The sea area just to the south of the country was heavily mined and ships were also being torpedoed, so many strange things were washed in on the beach. A raft came in to Ballyquin with blankets, chocolate and sealed tins of water, packed in Baltimore, U.S.A. Other rafts came too. Great big heavily compressed bales of rubber were often among the flotsam and jetsam and these were sold to Dunlops in Cork of course. There was plenty of timber to be retrieved.
The mines themselves came floating in too, but thankfully caused no damage, apart from a few broken windows, when these were blown up by some of the military personnel stationed in Youghal, who were sent out on those occasions. The report of the blown up mine could be heard miles away. One particular mine was being washed in one day and was heading for the bend of the storm-wall at the end of the village. Many onlookers blithely watched its course; I myself was on the roof of Tigaluinn observing it, but instead of hitting the wall with terrible consequences, it landed harmlessly on the beginning of the strand. Our safe deliverance was attributed to St. Declan.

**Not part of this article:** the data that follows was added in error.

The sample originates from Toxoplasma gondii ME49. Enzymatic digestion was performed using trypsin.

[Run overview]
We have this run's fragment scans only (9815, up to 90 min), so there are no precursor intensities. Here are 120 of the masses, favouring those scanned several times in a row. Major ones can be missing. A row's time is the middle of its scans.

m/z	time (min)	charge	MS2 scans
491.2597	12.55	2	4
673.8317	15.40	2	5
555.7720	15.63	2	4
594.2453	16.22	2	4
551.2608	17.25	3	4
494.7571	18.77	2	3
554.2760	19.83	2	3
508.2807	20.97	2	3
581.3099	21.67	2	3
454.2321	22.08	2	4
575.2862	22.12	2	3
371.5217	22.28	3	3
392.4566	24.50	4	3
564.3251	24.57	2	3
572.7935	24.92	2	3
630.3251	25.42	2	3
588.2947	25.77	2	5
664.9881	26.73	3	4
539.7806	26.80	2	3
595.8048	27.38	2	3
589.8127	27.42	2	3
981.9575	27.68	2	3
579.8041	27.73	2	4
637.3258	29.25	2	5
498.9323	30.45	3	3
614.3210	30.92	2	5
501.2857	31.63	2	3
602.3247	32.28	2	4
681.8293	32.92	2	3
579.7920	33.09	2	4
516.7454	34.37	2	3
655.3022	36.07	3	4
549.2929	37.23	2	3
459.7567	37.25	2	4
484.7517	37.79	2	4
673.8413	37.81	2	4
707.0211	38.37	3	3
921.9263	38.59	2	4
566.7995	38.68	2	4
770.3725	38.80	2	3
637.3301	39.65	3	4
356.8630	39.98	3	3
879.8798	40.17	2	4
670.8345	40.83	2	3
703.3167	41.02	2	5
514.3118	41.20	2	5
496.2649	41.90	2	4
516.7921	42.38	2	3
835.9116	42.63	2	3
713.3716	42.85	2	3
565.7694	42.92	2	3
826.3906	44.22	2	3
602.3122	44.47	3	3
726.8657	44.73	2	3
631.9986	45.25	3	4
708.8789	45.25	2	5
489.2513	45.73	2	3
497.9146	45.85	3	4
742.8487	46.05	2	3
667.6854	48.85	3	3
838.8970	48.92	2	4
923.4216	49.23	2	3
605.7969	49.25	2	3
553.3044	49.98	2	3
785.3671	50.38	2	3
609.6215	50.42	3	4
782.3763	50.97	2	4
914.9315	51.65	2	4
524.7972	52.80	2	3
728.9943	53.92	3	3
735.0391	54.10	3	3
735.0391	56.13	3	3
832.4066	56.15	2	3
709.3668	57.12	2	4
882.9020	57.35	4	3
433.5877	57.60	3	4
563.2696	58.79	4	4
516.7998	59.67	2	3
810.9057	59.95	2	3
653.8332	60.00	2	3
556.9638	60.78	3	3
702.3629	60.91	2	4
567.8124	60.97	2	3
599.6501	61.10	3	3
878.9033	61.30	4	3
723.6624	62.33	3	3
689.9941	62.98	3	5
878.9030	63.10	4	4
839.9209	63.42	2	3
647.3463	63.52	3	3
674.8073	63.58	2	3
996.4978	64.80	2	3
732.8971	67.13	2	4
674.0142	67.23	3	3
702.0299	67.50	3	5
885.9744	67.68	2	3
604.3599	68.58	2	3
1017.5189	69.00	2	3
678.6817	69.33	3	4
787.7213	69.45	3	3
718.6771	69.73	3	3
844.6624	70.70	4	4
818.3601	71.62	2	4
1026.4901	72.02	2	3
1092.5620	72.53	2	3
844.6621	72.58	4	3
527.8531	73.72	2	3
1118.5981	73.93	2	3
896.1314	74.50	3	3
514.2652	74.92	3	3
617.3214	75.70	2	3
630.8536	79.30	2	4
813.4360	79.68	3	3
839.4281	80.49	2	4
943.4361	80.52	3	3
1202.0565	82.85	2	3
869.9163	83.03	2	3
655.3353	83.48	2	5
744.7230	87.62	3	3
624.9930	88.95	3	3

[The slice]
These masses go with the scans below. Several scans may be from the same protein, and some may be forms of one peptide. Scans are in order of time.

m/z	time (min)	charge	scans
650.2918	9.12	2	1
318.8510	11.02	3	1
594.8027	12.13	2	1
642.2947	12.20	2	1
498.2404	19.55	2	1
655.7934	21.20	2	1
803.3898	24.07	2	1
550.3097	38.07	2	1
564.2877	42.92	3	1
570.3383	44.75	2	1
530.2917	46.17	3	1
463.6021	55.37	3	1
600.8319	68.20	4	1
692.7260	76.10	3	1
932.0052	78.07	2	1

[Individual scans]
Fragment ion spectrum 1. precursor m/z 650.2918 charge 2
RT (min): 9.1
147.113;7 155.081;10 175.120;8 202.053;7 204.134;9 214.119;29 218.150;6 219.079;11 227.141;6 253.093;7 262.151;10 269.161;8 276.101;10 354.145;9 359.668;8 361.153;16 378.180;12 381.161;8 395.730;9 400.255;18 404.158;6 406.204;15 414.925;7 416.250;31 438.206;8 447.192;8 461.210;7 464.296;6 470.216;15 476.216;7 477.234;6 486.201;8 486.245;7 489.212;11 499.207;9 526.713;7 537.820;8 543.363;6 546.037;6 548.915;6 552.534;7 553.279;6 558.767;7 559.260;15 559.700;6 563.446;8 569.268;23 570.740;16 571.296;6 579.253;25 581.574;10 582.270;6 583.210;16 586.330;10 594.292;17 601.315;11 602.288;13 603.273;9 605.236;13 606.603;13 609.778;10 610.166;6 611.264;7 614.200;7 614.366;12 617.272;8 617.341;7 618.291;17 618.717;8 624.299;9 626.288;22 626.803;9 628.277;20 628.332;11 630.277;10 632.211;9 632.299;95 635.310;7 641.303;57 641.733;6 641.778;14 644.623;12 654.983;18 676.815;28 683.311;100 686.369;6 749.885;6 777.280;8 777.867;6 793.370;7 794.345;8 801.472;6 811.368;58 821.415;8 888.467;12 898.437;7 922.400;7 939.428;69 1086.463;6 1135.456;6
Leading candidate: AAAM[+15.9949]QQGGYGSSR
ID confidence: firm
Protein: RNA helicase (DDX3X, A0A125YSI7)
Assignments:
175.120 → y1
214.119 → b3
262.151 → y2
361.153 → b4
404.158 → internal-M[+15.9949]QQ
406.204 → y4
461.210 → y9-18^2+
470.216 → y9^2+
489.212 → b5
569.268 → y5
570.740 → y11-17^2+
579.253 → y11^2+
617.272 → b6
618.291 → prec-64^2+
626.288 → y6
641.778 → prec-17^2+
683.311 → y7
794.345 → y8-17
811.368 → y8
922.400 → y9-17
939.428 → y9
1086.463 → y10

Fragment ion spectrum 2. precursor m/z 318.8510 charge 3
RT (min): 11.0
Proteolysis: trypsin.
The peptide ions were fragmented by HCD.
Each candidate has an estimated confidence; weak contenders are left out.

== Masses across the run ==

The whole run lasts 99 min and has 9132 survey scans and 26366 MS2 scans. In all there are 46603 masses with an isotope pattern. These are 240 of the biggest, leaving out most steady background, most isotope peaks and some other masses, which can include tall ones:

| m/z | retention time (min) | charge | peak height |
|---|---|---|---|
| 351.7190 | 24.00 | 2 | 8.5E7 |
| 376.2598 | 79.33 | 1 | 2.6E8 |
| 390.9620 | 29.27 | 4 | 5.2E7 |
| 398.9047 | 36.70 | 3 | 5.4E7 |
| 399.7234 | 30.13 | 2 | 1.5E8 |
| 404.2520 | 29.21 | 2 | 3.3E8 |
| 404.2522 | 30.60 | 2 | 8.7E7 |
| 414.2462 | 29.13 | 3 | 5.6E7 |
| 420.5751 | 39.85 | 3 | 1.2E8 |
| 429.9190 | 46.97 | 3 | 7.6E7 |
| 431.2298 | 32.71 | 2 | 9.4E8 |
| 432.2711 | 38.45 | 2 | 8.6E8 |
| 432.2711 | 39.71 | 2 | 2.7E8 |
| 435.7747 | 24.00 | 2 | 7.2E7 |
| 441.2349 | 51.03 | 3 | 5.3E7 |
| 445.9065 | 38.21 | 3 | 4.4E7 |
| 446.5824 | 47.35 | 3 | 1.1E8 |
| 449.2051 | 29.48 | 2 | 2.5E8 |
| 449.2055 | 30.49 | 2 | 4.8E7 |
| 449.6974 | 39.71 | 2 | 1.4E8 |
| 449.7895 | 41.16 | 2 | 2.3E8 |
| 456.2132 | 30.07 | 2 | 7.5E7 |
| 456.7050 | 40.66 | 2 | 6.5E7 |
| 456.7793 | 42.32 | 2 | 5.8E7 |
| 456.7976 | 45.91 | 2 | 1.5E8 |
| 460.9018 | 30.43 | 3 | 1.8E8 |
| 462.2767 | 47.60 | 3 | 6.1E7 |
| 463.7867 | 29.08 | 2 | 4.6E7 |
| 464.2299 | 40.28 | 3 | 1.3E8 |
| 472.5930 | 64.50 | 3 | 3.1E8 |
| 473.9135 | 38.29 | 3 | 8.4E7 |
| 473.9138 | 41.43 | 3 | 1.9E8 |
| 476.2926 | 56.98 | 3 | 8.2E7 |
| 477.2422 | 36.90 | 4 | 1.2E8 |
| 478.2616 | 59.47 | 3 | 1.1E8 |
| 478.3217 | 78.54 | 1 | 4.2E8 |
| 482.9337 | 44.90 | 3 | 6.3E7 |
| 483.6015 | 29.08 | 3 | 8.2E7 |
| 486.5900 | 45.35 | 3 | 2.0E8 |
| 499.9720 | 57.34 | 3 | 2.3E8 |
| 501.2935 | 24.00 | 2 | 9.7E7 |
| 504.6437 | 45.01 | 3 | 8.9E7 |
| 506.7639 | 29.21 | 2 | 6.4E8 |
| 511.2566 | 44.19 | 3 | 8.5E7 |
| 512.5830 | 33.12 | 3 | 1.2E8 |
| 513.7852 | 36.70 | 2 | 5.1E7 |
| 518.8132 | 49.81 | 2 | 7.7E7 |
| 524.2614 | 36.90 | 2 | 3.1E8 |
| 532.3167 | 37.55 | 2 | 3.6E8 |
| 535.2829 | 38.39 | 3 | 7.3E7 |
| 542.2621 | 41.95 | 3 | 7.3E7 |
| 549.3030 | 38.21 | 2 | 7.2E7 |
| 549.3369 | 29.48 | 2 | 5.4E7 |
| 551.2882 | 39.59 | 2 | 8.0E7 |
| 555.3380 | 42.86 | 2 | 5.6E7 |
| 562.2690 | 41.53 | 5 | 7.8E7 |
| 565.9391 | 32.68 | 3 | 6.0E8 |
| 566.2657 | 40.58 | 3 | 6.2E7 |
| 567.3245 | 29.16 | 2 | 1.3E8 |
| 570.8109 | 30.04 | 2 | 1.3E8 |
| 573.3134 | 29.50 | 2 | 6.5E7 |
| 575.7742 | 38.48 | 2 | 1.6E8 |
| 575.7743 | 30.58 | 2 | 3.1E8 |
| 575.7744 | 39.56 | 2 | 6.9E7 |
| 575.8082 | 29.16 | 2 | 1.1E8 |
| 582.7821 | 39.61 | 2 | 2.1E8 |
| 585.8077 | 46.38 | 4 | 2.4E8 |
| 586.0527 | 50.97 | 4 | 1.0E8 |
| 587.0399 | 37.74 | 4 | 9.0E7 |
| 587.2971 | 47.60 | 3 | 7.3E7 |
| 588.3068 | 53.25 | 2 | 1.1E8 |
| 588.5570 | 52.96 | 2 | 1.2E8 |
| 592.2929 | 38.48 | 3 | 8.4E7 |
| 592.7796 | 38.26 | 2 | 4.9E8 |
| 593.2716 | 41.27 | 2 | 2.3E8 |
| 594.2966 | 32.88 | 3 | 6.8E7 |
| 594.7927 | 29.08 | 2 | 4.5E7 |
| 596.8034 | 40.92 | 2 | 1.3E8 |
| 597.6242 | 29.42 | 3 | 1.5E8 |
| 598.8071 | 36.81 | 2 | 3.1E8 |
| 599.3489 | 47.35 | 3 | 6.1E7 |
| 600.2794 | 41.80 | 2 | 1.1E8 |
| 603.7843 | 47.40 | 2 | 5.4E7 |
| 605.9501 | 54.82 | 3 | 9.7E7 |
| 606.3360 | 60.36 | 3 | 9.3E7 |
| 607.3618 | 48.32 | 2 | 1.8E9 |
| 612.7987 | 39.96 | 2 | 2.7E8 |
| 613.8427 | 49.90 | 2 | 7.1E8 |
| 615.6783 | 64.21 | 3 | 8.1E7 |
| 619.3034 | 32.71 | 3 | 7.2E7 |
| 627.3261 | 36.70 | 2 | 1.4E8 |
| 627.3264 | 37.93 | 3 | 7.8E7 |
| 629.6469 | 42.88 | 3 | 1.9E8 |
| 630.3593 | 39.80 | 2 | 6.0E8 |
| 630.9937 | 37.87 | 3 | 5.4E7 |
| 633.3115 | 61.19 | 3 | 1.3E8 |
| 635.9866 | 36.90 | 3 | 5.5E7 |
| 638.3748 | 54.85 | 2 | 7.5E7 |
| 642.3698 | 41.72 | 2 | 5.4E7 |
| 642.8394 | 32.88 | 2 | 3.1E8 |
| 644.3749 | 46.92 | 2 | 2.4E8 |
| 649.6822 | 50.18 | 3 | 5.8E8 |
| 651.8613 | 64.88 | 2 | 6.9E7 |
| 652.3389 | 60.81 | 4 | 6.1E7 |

There was a ring of 83 lookout posts right around the coast, each one linked by telephone. These were manned day and night and we frequently dropped in to our local one on Ram Head and sat at the fire and chatted and surveyed the logbook. These were accounts of planes and convoys of boats and floating mines and of various explosions. Éire 20 was delineated clearly on the cliff top by large white stones now completely covered by grass and heather.
And then, at last, the war was over, and things gradually got back to normal. There were still shortages; babies were being wheeled around in prams with wooden wheels, no rubber as yet. I got married in November 1945 and had a conventional wedding cake. Two friends married in August of the same year and had none; currants and raisins were still in short supply.
English people began to come over to enjoy good Irish food after their wartime privations. One day in Dublin, a visitor asked me "Could you tell me the origin of……." And I prepared myself for a dissertation on some historical monument, but he finished his question "the peat walls in your Phoenix Park." The government of the day had stockpiled turf along the roads there.
It all seems so incredible now in 1999. Another 'emergency' is unimaginable. Indeed, it is unimaginable, as well we know, next time it wouldn't be merely an emergency; it would be horribly real. May the Lord preserve us from it.
Author: Siobhan Lincoln, T. Mooney, Fritz Hirsch